The 16-year-old Swedish teenager who's saving the planet

How Greta Thunberg is doing more to fight the climate crisis than most politicians

Although Greta Thunberg is a teenager, she has a clear view of the Earth's dire future.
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With federal elections looming in both Canada and the US, politicians have been emphasizing for months where they stand on hot-button issues like the economy, job security, and health care. One of these issues that’s become increasingly polarized is the world climate crisis. 
 
Unfortunately, denying the climate crisis has become a defining characteristic of right-wing leaders, who have prioritized economic concerns over immediate climate action. 
 
This means that instead of banding together to fix the crisis almost guaranteed to destroy our planet, North American politicians, both left- and right-leaning, are wasting time arguing about the nuances of carbon taxes, fossil fuels, and private jets. They spend days attacking one another over these specific issues instead of seeing the climate crisis for what it is: a threat to humanity.
 
Popular climate activist Greta Thunberg may be a teenager, but she has a clearer view of Earth’s dire future than most adults. She doesn’t just spread knowledge about the climate crisis—she lives a sustainable lifestyle to show that individual change is possible.
 
The Swedish climate activist has been vegan for a few years, alongside her parents, but that’s far from the most drastic change she’s made to her life. In the fall of 2018, Thunberg started taking Fridays off high school and standing in front of government offices to protest the crisis. Since then, countless other school-age students worldwide have joined in her efforts, sharing their solidarity with the social media hashtag #FridaysForFuture. 
 
Most recently, Thunberg was invited to speak at the 2019 UN Climate Summit in New York City. Due to her pledge not to travel by air because of the harmful emissions caused by airplane travel, the crew of the Malizia II invited the activist to board their monohull sailing yacht, retrofitted with solar panels and underwater turbines to become carbon neutral.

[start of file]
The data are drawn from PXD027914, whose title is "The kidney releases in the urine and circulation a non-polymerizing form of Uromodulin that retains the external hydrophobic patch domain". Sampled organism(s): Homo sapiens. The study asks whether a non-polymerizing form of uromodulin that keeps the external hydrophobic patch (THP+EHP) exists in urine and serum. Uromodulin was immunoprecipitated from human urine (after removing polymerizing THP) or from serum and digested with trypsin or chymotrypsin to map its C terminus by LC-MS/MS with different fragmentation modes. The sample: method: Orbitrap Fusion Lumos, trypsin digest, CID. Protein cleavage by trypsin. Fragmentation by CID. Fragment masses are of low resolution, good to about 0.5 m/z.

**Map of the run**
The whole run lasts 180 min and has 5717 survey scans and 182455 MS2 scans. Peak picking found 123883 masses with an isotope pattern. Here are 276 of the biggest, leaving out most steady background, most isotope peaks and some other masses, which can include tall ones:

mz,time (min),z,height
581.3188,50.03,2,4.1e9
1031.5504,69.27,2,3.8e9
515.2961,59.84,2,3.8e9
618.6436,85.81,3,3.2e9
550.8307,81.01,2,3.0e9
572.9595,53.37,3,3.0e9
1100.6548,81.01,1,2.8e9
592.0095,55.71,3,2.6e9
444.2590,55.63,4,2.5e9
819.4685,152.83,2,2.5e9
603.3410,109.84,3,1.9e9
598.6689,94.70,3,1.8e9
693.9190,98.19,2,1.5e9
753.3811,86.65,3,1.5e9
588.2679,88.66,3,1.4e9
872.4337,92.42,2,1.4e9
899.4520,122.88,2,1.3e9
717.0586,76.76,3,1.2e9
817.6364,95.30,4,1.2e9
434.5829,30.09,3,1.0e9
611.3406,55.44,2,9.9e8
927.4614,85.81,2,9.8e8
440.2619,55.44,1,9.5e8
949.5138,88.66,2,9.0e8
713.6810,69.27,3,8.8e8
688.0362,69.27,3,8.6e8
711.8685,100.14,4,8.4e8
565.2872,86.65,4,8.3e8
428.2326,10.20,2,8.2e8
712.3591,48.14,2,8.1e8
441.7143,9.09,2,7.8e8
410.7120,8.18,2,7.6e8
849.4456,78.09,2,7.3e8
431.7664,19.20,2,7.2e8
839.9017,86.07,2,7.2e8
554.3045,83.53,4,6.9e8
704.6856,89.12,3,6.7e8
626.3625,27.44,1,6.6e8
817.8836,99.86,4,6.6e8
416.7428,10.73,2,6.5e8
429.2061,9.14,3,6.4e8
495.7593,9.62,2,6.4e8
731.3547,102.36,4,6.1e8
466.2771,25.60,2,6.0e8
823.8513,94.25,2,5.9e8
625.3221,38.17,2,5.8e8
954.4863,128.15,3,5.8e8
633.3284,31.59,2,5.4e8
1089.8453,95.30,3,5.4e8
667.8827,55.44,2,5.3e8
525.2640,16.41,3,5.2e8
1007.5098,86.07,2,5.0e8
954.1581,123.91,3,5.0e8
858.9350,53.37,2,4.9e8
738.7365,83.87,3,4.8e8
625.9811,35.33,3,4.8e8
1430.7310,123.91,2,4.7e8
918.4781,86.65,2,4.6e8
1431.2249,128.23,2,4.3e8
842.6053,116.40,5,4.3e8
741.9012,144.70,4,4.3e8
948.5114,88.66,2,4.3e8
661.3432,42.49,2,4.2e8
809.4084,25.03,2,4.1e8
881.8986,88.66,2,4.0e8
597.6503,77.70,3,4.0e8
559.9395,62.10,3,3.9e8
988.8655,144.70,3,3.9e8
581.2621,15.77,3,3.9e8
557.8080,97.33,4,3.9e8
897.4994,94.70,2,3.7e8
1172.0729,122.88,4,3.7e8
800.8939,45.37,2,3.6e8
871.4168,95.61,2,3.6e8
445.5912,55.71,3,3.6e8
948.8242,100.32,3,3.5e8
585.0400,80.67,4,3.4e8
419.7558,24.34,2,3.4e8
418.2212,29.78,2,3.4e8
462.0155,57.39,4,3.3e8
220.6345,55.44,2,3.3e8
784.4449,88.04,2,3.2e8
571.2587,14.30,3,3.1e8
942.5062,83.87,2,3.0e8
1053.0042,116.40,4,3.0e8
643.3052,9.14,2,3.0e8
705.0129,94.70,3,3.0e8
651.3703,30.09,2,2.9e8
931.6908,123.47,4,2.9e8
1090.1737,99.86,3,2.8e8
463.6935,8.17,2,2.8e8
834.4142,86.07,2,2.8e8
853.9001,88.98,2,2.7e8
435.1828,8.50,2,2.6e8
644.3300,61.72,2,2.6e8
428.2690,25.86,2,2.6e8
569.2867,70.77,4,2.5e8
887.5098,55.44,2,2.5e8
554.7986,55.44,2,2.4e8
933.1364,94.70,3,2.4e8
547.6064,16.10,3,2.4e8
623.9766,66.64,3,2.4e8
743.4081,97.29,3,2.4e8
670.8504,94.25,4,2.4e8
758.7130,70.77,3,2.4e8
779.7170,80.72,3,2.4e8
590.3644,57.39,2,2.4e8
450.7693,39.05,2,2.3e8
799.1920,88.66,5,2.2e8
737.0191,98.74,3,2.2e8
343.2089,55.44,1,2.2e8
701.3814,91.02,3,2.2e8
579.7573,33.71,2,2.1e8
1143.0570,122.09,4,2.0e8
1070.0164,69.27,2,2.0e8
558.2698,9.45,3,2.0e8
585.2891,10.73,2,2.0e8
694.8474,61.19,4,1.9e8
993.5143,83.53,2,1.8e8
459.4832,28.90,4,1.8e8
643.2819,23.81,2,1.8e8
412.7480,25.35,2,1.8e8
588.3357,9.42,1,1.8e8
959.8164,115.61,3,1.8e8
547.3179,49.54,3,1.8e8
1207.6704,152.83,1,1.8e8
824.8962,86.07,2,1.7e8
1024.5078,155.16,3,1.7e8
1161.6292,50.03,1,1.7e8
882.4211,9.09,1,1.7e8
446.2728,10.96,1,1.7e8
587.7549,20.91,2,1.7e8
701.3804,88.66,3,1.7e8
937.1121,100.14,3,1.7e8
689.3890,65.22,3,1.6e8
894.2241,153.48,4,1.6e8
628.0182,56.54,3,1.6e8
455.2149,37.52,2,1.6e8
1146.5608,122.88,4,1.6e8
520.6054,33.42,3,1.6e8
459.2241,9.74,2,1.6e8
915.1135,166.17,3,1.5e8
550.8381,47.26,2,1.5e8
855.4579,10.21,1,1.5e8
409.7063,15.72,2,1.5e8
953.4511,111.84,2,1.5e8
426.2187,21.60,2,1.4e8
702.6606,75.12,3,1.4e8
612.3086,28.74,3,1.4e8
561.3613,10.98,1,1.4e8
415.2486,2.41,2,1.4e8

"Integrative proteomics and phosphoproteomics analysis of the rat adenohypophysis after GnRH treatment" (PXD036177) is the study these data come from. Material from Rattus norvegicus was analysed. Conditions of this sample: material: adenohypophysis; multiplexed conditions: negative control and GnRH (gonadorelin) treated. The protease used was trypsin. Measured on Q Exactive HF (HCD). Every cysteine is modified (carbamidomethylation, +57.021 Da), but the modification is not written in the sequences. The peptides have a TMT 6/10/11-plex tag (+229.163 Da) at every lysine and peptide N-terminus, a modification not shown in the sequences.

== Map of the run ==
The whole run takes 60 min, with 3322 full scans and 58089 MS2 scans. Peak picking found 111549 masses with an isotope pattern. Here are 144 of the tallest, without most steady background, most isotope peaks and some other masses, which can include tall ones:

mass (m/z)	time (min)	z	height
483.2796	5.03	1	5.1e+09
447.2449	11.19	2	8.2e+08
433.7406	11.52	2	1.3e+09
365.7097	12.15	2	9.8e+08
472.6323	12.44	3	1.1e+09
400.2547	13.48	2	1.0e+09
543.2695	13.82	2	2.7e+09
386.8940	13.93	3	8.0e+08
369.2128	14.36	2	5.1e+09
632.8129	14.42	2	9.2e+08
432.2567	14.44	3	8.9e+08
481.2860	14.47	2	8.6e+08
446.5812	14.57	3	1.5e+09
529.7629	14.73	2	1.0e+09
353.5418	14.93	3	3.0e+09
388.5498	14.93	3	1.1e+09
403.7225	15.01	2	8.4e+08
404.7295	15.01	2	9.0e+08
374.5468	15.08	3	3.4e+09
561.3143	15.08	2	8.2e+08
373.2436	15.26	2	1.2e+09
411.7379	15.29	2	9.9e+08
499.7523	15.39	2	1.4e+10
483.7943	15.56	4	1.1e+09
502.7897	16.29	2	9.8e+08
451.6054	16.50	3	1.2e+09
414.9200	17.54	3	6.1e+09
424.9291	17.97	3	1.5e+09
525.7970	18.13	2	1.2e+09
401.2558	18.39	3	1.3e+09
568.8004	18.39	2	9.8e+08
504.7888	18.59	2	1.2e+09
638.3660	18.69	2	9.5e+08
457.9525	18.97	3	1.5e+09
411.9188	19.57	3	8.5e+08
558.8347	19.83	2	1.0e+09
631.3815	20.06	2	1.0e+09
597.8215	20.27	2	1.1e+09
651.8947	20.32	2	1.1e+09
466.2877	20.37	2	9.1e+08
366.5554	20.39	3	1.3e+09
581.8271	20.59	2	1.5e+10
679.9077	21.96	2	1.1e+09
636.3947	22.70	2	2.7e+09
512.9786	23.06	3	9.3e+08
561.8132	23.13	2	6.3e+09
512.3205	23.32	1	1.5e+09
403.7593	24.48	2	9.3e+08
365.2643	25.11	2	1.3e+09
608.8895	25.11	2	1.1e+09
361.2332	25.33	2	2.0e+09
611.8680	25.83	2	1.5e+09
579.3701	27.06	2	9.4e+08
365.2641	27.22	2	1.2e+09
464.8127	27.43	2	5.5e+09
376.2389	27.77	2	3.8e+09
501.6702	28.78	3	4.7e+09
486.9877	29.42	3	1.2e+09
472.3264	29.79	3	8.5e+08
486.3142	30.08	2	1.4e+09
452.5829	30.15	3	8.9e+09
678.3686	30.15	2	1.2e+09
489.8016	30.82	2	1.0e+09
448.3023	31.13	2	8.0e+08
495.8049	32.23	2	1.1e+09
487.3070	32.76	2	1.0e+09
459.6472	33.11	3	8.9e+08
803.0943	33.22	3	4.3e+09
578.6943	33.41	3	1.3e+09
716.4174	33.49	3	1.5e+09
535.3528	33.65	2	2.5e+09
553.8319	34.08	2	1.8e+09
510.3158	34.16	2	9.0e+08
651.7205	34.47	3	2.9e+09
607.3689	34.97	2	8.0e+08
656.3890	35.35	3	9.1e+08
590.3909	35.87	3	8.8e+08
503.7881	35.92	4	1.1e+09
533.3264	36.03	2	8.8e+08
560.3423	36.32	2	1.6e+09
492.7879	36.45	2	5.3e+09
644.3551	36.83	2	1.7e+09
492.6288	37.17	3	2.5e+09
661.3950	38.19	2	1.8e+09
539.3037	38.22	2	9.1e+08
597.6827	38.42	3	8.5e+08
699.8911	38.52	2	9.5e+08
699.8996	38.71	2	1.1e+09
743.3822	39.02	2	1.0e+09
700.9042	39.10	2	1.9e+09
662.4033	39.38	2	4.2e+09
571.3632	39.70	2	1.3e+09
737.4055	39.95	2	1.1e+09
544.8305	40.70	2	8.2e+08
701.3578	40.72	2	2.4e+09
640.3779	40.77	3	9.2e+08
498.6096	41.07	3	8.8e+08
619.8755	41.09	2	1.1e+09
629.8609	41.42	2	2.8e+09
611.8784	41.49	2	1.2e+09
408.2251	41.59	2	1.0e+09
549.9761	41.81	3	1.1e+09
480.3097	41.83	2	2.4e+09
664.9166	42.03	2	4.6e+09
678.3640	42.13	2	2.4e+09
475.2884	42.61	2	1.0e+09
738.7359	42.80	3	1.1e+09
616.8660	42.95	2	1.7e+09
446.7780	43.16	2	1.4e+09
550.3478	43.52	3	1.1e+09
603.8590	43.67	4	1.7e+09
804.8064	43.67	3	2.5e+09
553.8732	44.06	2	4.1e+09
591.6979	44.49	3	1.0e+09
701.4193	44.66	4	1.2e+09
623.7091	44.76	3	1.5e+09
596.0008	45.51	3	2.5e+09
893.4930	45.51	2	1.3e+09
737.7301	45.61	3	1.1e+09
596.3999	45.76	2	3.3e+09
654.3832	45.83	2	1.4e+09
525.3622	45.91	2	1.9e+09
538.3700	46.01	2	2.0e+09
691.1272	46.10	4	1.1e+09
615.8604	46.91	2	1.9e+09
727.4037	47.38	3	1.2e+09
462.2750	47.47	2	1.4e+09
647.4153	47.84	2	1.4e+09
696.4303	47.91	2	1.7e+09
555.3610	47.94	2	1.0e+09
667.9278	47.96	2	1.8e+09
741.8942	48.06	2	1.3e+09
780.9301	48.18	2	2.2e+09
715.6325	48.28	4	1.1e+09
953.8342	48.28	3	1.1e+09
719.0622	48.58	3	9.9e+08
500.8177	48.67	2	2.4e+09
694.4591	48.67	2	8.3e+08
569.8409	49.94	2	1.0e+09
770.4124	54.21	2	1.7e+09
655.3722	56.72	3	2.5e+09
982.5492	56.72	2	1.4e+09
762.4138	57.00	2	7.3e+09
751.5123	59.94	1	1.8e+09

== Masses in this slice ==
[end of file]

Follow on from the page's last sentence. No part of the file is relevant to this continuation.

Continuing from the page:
This means Thunberg was able to travel across the Atlantic Ocean to share her thoughts with North America without further damaging the planet, while simulaneously raising awareness about eco-friendly travel.
 
Having now landed in New York, Thunberg is giving speeches, participating in interviews, and striking with other students on Fridays, just as she’s done for the past year. While her visit to North America has been widely celebrated on social media, some right-wing politicians and media figures, uncomfortable with her drastic words about the climate crisis, have taken to personal attacks against Thunberg—an activist who (some people need reminding) is a young teenage girl. 
 
Maxime Bernier,  Member of Parliament for Beauce and leader of the People’s Party of Canada, was criticized for his Tweets about Thunberg on Sept. 2, when he called her “mentally unstable” and criticized her action on climate change as leftist fear-mongering. Thunberg has been open about her OCD and autism diagnoses, which she calls her “gift,” and has also spoken publicly about past struggles with an eating disorder. 
 
If politicians resort to using an incredibly brave child’s mental health and diagnoses against her, they must be scared of her power, which grows to enfranchise other youth every day.
 
It’s important to remember that Thunberg’s impassioned pleas for climate action have become so popular worldwide because children are now doing the work to save our planet that adults have avoided. 
 
Instead of setting aside political differences to take a look at our society’s impact on Earth, elected officials are spending their time Tweeting insults at teenagers. Greta Thunberg has done an incredible job of rallying today’s youth in the pursuit of climate action, but younger students can only protest so much. While university students might not have the ability to skip school on Fridays to protest, we have a valuable weapon against the climate crisis—our ballots.
 
It’s up to us as young adults who can vote to ensure the climate crisis is stopped and the politicians holding us back from progress are voted out of office. It’s up to us to attend protests, lobby governments, and invest in sustainability before it’s too late.
 
In a hurricane of bureaucracy, debates, and lies, Greta Thunberg has emerged as a sole carbon-neutral lifeboat. We should join her with a fleet of our own.
 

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